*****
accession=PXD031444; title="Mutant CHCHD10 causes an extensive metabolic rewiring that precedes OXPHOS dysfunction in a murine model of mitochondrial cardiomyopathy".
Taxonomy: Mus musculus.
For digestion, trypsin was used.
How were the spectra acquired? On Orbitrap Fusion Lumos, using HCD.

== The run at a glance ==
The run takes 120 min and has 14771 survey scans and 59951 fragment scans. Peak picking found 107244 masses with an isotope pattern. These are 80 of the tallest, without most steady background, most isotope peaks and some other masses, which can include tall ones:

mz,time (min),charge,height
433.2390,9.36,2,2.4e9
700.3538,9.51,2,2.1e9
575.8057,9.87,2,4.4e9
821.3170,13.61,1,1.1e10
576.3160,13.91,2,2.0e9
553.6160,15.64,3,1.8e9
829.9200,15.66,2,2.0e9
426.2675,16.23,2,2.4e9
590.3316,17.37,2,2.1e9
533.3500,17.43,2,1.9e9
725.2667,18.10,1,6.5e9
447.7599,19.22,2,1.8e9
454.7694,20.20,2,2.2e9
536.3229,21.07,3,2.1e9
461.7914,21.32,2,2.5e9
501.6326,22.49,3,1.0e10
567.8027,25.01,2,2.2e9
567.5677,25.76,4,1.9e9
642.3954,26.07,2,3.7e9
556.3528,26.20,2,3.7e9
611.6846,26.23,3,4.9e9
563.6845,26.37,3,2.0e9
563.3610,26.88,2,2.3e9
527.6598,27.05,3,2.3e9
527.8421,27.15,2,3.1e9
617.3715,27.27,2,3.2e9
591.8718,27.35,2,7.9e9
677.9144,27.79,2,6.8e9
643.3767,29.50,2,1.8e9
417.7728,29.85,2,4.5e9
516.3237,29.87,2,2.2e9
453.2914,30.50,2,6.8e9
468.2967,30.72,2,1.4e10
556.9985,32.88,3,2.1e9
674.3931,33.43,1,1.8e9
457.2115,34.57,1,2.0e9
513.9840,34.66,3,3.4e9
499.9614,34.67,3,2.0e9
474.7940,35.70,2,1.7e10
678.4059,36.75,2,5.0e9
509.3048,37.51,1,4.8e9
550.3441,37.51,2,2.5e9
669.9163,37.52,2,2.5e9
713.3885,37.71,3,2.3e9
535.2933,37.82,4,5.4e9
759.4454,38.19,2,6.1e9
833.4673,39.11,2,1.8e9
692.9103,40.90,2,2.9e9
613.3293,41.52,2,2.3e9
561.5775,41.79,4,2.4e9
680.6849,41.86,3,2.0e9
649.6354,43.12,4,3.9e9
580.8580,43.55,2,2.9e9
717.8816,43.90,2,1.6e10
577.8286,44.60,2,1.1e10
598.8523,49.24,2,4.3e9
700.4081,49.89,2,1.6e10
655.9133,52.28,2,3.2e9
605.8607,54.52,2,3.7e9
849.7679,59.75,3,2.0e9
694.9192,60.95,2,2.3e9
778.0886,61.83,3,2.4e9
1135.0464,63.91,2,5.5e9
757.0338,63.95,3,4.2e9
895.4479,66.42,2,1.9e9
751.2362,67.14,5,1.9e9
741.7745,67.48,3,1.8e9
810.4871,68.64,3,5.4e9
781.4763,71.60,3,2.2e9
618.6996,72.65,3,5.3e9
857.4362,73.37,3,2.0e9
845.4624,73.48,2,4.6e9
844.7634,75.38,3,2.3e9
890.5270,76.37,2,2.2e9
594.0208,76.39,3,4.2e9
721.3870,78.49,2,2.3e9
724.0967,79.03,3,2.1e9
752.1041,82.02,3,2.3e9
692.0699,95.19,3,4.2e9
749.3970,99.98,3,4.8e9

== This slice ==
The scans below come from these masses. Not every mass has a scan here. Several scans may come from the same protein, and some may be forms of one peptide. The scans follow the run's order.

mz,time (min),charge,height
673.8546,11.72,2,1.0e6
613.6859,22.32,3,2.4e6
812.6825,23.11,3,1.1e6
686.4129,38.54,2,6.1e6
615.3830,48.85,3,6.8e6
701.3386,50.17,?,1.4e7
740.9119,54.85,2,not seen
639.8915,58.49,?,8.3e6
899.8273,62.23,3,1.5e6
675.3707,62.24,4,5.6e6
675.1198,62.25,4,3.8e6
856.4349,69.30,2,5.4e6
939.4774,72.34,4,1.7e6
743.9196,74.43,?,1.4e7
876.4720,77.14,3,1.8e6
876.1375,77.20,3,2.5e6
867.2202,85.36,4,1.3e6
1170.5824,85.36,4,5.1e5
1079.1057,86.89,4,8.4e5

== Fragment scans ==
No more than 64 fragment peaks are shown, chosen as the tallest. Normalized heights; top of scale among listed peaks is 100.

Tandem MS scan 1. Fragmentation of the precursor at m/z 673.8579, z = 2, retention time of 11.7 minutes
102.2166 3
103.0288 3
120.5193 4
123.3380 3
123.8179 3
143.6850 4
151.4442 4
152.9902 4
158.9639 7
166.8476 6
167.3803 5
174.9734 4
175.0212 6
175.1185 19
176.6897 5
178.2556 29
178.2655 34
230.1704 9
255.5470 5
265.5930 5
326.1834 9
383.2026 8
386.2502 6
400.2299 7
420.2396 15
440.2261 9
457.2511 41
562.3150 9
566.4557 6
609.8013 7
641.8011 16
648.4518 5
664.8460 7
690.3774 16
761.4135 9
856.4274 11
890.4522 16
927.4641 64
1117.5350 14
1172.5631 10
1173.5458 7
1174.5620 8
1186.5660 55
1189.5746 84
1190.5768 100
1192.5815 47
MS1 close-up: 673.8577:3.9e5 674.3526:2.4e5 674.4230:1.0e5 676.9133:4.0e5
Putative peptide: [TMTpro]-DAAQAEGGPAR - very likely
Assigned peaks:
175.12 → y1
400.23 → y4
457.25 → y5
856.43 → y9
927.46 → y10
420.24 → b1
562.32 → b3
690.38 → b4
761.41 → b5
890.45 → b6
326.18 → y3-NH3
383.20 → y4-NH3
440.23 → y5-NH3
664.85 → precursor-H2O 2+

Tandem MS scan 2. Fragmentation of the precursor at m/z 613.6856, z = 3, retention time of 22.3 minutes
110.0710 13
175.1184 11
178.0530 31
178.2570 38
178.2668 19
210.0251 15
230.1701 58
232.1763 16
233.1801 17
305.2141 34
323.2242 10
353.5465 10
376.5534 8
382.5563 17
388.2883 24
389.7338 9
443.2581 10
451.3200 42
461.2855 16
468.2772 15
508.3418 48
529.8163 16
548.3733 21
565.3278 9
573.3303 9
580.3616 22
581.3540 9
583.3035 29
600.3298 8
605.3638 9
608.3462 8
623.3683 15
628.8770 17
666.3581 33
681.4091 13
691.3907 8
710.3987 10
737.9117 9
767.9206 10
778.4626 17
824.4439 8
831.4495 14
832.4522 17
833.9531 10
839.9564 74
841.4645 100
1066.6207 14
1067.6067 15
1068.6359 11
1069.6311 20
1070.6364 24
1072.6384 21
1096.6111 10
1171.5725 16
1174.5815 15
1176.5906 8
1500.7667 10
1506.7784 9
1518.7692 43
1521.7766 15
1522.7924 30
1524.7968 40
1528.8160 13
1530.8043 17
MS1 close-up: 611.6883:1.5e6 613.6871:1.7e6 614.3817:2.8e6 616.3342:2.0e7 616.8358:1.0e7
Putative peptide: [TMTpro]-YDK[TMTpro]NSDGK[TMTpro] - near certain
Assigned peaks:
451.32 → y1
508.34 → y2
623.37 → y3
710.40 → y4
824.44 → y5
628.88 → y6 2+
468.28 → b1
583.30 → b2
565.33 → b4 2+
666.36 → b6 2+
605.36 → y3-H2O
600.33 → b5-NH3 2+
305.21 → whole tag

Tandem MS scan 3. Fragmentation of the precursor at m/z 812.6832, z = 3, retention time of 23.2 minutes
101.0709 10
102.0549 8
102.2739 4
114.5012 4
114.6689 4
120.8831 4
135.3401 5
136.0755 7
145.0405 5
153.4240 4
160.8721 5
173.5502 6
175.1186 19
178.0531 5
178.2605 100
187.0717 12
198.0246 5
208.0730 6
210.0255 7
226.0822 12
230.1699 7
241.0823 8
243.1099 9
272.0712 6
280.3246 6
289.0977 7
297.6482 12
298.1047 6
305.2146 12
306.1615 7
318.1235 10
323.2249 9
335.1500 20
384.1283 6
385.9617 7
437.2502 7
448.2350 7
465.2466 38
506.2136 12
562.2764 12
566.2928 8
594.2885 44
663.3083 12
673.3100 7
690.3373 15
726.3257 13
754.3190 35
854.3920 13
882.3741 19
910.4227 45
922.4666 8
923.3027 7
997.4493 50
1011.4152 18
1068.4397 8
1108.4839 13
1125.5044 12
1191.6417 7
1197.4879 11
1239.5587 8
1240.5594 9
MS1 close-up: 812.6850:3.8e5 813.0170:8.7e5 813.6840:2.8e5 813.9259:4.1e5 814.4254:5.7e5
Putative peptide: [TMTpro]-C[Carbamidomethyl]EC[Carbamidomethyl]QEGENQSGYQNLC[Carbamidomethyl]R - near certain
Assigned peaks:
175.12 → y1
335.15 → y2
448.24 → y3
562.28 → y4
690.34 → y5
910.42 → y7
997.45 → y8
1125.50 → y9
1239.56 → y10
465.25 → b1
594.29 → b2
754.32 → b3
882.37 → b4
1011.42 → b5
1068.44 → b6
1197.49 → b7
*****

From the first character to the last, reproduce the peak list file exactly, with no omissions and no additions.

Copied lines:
accession=PXD031444; title="Mutant CHCHD10 causes an extensive metabolic rewiring that precedes OXPHOS dysfunction in a murine model of mitochondrial cardiomyopathy".
Taxonomy: Mus musculus.
For digestion, trypsin was used.
How were the spectra acquired? On Orbitrap Fusion Lumos, using HCD.

== The run at a glance ==
The run takes 120 min and has 14771 survey scans and 59951 fragment scans. Peak picking found 107244 masses with an isotope pattern. These are 80 of the tallest, without most steady background, most isotope peaks and some other masses, which can include tall ones:

mz,time (min),charge,height
433.2390,9.36,2,2.4e9
700.3538,9.51,2,2.1e9
575.8057,9.87,2,4.4e9
821.3170,13.61,1,1.1e10
576.3160,13.91,2,2.0e9
553.6160,15.64,3,1.8e9
829.9200,15.66,2,2.0e9
426.2675,16.23,2,2.4e9
590.3316,17.37,2,2.1e9
533.3500,17.43,2,1.9e9
725.2667,18.10,1,6.5e9
447.7599,19.22,2,1.8e9
454.7694,20.20,2,2.2e9
536.3229,21.07,3,2.1e9
461.7914,21.32,2,2.5e9
501.6326,22.49,3,1.0e10
567.8027,25.01,2,2.2e9
567.5677,25.76,4,1.9e9
642.3954,26.07,2,3.7e9
556.3528,26.20,2,3.7e9
611.6846,26.23,3,4.9e9
563.6845,26.37,3,2.0e9
563.3610,26.88,2,2.3e9
527.6598,27.05,3,2.3e9
527.8421,27.15,2,3.1e9
617.3715,27.27,2,3.2e9
591.8718,27.35,2,7.9e9
677.9144,27.79,2,6.8e9
643.3767,29.50,2,1.8e9
417.7728,29.85,2,4.5e9
516.3237,29.87,2,2.2e9
453.2914,30.50,2,6.8e9
468.2967,30.72,2,1.4e10
556.9985,32.88,3,2.1e9
674.3931,33.43,1,1.8e9
457.2115,34.57,1,2.0e9
513.9840,34.66,3,3.4e9
499.9614,34.67,3,2.0e9
474.7940,35.70,2,1.7e10
678.4059,36.75,2,5.0e9
509.3048,37.51,1,4.8e9
550.3441,37.51,2,2.5e9
669.9163,37.52,2,2.5e9
713.3885,37.71,3,2.3e9
535.2933,37.82,4,5.4e9
759.4454,38.19,2,6.1e9
833.4673,39.11,2,1.8e9
692.9103,40.90,2,2.9e9
613.3293,41.52,2,2.3e9
561.5775,41.79,4,2.4e9
680.6849,41.86,3,2.0e9
649.6354,43.12,4,3.9e9
580.8580,43.55,2,2.9e9
717.8816,43.90,2,1.6e10
577.8286,44.60,2,1.1e10
598.8523,49.24,2,4.3e9
700.4081,49.89,2,1.6e10
655.9133,52.28,2,3.2e9
605.8607,54.52,2,3.7e9
849.7679,59.75,3,2.0e9
694.9192,60.95,2,2.3e9
778.0886,61.83,3,2.4e9
1135.0464,63.91,2,5.5e9
757.0338,63.95,3,4.2e9
895.4479,66.42,2,1.9e9
751.2362,67.14,5,1.9e9
741.7745,67.48,3,1.8e9
810.4871,68.64,3,5.4e9
781.4763,71.60,3,2.2e9
618.6996,72.65,3,5.3e9
857.4362,73.37,3,2.0e9
845.4624,73.48,2,4.6e9
844.7634,75.38,3,2.3e9
890.5270,76.37,2,2.2e9
594.0208,76.39,3,4.2e9
721.3870,78.49,2,2.3e9
724.0967,79.03,3,2.1e9
752.1041,82.02,3,2.3e9
692.0699,95.19,3,4.2e9
749.3970,99.98,3,4.8e9

== This slice ==
The scans below come from these masses. Not every mass has a scan here. Several scans may come from the same protein, and some may be forms of one peptide. The scans follow the run's order.

mz,time (min),charge,height
673.8546,11.72,2,1.0e6
613.6859,22.32,3,2.4e6
812.6825,23.11,3,1.1e6
686.4129,38.54,2,6.1e6
615.3830,48.85,3,6.8e6
701.3386,50.17,?,1.4e7
740.9119,54.85,2,not seen
639.8915,58.49,?,8.3e6
899.8273,62.23,3,1.5e6
675.3707,62.24,4,5.6e6
675.1198,62.25,4,3.8e6
856.4349,69.30,2,5.4e6
939.4774,72.34,4,1.7e6
743.9196,74.43,?,1.4e7
876.4720,77.14,3,1.8e6
876.1375,77.20,3,2.5e6
867.2202,85.36,4,1.3e6
1170.5824,85.36,4,5.1e5
1079.1057,86.89,4,8.4e5

== Fragment scans ==
No more than 64 fragment peaks are shown, chosen as the tallest. Normalized heights; top of scale among listed peaks is 100.

Tandem MS scan 1. Fragmentation of the precursor at m/z 673.8579, z = 2, retention time of 11.7 minutes
102.2166 3
103.0288 3
120.5193 4
123.3380 3
123.8179 3
143.6850 4
151.4442 4
152.9902 4
158.9639 7
166.8476 6
167.3803 5
174.9734 4
175.0212 6
175.1185 19
176.6897 5
178.2556 29
178.2655 34
230.1704 9
255.5470 5
265.5930 5
326.1834 9
383.2026 8
386.2502 6
400.2299 7
420.2396 15
440.2261 9
457.2511 41
562.3150 9
566.4557 6
609.8013 7
641.8011 16
648.4518 5
664.8460 7
690.3774 16
761.4135 9
856.4274 11
890.4522 16
927.4641 64
1117.5350 14
1172.5631 10
1173.5458 7
1174.5620 8
1186.5660 55
1189.5746 84
1190.5768 100
1192.5815 47
MS1 close-up: 673.8577:3.9e5 674.3526:2.4e5 674.4230:1.0e5 676.9133:4.0e5
Putative peptide: [TMTpro]-DAAQAEGGPAR - very likely
Assigned peaks:
175.12 → y1
400.23 → y4
457.25 → y5
856.43 → y9
927.46 → y10
420.24 → b1
562.32 → b3
690.38 → b4
761.41 → b5
890.45 → b6
326.18 → y3-NH3
383.20 → y4-NH3
440.23 → y5-NH3
664.85 → precursor-H2O 2+

Tandem MS scan 2. Fragmentation of the precursor at m/z 613.6856, z = 3, retention time of 22.3 minutes
110.0710 13
175.1184 11
178.0530 31
178.2570 38
178.2668 19
210.0251 15
230.1701 58
232.1763 16
233.1801 17
305.2141 34
323.2242 10
353.5465 10
376.5534 8
382.5563 17
388.2883 24
389.7338 9
443.2581 10
451.3200 42
461.2855 16
468.2772 15
508.3418 48
529.8163 16
548.3733 21
565.3278 9
573.3303 9
580.3616 22
581.3540 9
583.3035 29
600.3298 8
605.3638 9
608.3462 8
623.3683 15
628.8770 17
666.3581 33
681.4091 13
691.3907 8
710.3987 10
737.9117 9
767.9206 10
778.4626 17
824.4439 8
831.4495 14
832.4522 17
833.9531 10
839.9564 74
841.4645 100
1066.6207 14
1067.6067 15
1068.6359 11
1069.6311 20
1070.6364 24
1072.6384 21
1096.6111 10
1171.5725 16
1174.5815 15
1176.5906 8
1500.7667 10
1506.7784 9
1518.7692 43
1521.7766 15
1522.7924 30
1524.7968 40
1528.8160 13
1530.8043 17
MS1 close-up: 611.6883:1.5e6 613.6871:1.7e6 614.3817:2.8e6 616.3342:2.0e7 616.8358:1.0e7
Putative peptide: [TMTpro]-YDK[TMTpro]NSDGK[TMTpro] - near certain
Assigned peaks:
451.32 → y1
508.34 → y2
623.37 → y3
710.40 → y4
824.44 → y5
628.88 → y6 2+
468.28 → b1
583.30 → b2
565.33 → b4 2+
666.36 → b6 2+
605.36 → y3-H2O
600.33 → b5-NH3 2+
305.21 → whole tag

Tandem MS scan 3. Fragmentation of the precursor at m/z 812.6832, z = 3, retention time of 23.2 minutes
101.0709 10
102.0549 8
102.2739 4
114.5012 4
114.6689 4
120.8831 4
135.3401 5
136.0755 7
145.0405 5
153.4240 4
160.8721 5
173.5502 6
175.1186 19
178.0531 5
178.2605 100
187.0717 12
198.0246 5
208.0730 6
210.0255 7
226.0822 12
230.1699 7
241.0823 8
243.1099 9
272.0712 6
280.3246 6
289.0977 7
297.6482 12
298.1047 6
305.2146 12
306.1615 7
318.1235 10
323.2249 9
335.1500 20
384.1283 6
385.9617 7
437.2502 7
448.2350 7
465.2466 38
506.2136 12
562.2764 12
566.2928 8
594.2885 44
663.3083 12
673.3100 7
690.3373 15
726.3257 13
754.3190 35
854.3920 13
882.3741 19
910.4227 45
922.4666 8
923.3027 7
997.4493 50
1011.4152 18
1068.4397 8
1108.4839 13
1125.5044 12
1191.6417 7
1197.4879 11
1239.5587 8
1240.5594 9
MS1 close-up: 812.6850:3.8e5 813.0170:8.7e5 813.6840:2.8e5 813.9259:4.1e5 814.4254:5.7e5
Putative peptide: [TMTpro]-C[Carbamidomethyl]EC[Carbamidomethyl]QEGENQSGYQNLC[Carbamidomethyl]R - near certain
Assigned peaks:
175.12 → y1
335.15 → y2
448.24 → y3
562.28 → y4
690.34 → y5
910.42 → y7
997.45 → y8
1125.50 → y9
1239.56 → y10
465.25 → b1
594.29 → b2
754.32 → b3
882.37 → b4
1011.42 → b5
1068.44 → b6
1197.49 → b7